Sunday Story: Thunderstorm Anvils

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Thunderstorm Anvils

Summer storms can grow to incredible heights. With so much energy available from the heat and humidity, it’s no wonder that storms can grow to over 50,000 feet this time of year.

A storm can only grow so high. After a certain point, the top of the cloud is forced to spread horizontally. The atmosphere puts a cap on just how high the clouds can grow.

Anvils are more easily seen when thunderstorms are far off in the distance. You may notice the big, thick clouds at the heart of the storm rolling upward, then thinner clouds spreading out across the highest portions of the sky. The latter is the anvil.

Many people don’t realize how dangerous the anvil can be. It certainly appears harmless. Since the anvil is made up of ice crystals, the clouds within the anvil are positively charged. Meanwhile, the earth is negatively charged. 

As the anvil spreads out over the landscape, the opposing charges between the ground and the anvil may build to such levels that nature feels the need to balance the charges. A lightning strike may then be needed to balance those charges. This is rare, but it does happen.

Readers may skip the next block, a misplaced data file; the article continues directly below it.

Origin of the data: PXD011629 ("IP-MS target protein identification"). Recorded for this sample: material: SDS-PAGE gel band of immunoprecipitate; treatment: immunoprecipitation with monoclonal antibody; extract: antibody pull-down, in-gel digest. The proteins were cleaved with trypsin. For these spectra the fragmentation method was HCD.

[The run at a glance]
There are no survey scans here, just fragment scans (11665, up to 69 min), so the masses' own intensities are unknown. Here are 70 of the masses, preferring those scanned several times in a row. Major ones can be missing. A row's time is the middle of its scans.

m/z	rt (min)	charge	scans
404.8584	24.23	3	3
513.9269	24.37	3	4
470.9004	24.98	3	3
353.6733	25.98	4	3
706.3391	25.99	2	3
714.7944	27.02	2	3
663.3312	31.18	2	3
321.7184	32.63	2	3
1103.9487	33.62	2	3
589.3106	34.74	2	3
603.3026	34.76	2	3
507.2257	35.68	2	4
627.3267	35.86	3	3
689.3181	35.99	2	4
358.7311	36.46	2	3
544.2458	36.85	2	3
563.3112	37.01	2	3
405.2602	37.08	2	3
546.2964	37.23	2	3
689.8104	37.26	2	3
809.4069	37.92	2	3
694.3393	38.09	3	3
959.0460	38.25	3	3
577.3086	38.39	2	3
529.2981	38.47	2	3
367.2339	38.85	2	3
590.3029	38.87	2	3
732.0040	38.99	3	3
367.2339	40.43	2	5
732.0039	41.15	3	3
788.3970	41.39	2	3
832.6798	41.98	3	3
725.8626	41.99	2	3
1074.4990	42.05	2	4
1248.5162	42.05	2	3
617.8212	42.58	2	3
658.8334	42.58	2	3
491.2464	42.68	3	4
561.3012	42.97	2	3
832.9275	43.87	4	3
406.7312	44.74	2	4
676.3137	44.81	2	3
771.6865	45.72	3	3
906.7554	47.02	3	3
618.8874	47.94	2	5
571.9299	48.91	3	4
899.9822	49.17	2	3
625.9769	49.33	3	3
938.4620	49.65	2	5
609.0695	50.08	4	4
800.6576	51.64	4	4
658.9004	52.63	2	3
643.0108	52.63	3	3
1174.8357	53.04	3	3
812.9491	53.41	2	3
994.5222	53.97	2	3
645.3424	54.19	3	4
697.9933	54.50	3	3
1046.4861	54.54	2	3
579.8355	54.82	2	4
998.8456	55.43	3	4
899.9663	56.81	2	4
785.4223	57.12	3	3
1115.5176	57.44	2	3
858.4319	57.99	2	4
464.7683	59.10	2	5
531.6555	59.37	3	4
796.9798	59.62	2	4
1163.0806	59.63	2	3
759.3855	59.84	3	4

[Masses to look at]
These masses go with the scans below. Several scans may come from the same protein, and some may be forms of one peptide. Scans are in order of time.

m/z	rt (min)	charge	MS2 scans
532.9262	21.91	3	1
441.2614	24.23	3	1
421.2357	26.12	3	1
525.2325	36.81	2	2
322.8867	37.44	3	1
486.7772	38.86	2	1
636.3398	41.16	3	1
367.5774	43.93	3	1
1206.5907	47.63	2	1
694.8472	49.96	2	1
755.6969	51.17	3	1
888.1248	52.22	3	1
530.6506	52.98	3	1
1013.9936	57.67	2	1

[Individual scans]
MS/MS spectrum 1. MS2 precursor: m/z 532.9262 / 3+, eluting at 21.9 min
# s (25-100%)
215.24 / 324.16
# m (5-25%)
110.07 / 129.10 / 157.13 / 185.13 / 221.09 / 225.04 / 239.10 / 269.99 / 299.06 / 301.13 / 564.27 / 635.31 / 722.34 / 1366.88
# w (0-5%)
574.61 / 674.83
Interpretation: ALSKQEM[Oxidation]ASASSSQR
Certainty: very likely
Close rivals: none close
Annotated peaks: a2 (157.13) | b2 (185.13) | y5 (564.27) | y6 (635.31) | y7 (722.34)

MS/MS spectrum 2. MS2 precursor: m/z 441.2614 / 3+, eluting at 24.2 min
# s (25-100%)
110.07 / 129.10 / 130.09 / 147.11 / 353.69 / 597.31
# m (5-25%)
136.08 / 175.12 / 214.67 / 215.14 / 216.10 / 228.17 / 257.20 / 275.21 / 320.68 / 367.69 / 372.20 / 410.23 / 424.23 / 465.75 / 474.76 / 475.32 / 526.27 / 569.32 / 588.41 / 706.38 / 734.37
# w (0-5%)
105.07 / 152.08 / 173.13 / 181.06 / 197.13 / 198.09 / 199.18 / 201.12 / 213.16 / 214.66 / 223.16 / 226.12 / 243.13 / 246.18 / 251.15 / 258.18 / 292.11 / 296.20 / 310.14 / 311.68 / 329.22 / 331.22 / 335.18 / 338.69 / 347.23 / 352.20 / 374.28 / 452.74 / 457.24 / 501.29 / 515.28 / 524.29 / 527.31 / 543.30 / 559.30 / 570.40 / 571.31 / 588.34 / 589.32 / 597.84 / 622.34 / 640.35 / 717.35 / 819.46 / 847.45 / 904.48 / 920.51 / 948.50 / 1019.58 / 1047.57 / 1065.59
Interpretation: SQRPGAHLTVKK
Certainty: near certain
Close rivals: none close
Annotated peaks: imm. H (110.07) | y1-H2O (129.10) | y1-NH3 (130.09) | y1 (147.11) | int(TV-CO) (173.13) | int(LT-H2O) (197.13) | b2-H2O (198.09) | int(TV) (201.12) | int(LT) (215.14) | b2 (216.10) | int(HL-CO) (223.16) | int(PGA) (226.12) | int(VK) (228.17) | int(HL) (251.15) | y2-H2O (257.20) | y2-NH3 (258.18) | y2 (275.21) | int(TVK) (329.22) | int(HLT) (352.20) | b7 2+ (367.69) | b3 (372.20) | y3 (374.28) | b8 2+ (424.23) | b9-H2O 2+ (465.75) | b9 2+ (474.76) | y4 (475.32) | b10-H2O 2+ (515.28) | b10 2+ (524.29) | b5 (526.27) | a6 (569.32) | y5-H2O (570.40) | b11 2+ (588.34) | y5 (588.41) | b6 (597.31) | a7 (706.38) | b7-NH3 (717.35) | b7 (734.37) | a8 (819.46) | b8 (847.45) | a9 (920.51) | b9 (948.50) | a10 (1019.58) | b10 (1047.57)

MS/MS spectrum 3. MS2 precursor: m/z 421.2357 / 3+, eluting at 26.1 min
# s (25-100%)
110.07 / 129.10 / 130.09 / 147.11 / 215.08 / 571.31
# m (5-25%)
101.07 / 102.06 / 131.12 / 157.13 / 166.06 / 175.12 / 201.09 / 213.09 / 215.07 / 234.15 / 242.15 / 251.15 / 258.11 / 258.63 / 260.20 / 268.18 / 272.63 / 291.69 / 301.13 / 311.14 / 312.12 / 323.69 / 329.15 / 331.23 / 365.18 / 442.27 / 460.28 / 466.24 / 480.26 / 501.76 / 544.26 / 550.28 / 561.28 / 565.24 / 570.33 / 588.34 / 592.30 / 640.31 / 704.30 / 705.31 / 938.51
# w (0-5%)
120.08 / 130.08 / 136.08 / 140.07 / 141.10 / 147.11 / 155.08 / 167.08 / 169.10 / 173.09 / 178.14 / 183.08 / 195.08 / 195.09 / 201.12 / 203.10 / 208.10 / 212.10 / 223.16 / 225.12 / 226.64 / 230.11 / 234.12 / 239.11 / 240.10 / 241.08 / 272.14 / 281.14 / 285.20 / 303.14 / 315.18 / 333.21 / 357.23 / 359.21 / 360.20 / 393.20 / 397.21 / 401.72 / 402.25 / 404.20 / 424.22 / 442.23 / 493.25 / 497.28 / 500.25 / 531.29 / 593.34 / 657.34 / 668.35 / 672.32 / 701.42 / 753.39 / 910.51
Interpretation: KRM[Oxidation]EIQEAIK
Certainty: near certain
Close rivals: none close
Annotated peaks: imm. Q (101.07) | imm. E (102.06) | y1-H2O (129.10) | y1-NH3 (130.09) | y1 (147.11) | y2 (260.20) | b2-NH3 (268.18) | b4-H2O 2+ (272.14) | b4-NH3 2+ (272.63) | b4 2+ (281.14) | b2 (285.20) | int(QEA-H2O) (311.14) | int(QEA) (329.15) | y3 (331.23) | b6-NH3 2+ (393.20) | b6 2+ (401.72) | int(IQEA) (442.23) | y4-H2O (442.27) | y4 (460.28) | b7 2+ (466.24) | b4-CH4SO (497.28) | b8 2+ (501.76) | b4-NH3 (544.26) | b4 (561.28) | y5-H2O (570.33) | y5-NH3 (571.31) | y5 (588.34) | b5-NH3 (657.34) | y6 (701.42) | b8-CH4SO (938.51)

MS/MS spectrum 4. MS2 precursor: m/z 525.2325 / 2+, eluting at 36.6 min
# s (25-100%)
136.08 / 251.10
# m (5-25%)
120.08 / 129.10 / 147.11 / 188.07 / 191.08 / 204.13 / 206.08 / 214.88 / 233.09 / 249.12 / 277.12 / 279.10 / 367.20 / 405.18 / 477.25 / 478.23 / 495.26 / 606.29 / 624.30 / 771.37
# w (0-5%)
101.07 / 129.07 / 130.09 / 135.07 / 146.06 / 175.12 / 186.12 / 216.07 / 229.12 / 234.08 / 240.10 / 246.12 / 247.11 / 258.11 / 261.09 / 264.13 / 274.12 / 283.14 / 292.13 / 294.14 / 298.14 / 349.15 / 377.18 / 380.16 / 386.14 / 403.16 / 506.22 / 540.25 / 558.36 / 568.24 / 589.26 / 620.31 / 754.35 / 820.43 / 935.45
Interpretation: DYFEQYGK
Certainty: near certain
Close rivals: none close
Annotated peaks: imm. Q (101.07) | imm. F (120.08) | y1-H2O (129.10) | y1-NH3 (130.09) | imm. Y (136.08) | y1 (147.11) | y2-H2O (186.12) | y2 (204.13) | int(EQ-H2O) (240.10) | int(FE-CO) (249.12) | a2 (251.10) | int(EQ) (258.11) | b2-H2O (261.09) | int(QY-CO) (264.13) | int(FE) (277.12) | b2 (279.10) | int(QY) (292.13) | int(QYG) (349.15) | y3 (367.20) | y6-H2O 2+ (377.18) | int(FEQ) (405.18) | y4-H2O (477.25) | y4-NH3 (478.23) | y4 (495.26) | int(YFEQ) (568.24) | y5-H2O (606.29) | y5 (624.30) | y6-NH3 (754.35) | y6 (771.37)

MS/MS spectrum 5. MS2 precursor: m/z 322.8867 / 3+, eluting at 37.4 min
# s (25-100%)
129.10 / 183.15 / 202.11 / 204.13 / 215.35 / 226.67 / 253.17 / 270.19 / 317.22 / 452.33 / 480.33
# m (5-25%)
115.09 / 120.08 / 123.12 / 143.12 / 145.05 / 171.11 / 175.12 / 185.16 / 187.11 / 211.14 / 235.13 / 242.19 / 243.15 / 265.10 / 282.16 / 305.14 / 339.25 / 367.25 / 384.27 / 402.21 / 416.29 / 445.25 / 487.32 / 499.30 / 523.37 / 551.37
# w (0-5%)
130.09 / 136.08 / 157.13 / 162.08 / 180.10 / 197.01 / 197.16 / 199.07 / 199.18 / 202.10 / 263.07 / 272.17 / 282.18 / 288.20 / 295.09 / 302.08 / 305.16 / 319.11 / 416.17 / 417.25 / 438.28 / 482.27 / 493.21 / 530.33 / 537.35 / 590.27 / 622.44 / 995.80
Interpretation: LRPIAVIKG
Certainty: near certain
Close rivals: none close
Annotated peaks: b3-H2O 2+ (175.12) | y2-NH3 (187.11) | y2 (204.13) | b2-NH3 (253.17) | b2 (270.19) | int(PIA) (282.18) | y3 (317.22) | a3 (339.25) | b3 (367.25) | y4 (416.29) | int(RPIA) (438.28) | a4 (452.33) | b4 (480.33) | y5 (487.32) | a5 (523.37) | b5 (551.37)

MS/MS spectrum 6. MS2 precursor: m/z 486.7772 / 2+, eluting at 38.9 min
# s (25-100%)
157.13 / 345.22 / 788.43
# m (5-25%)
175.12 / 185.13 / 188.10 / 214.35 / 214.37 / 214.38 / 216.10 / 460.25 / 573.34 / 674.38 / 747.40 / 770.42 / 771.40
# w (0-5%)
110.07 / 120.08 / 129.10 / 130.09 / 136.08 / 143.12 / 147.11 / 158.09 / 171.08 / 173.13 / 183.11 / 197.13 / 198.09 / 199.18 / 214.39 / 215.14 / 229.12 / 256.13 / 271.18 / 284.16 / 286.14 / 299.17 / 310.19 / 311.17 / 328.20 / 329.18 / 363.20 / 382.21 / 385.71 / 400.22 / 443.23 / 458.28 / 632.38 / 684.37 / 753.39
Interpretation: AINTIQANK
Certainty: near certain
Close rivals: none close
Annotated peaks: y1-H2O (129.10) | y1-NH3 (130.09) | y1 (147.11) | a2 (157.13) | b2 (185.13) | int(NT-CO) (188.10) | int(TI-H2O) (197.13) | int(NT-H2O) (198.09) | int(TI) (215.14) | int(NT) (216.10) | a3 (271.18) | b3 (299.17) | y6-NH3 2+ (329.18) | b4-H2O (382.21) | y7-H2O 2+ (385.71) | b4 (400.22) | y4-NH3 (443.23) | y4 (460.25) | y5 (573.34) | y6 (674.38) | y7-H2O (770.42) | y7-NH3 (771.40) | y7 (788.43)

These strikes can seem to come out of nowhere and are often called “bolts from the blue.” An anvil’s surprise strike makes it dangerous, for sure, but since the strike originated in the anvil and had to travel a great distance to the earth, the strikes carry a much higher charge than strikes that occur directly underneath the storm.

The lightning form anvils can travel tens of miles. This is why being able to hear thunder means you are close enough to be struck, especially if you can see the anvil moving overhead your location. Once again, if thunder roars go indoors! 

 

 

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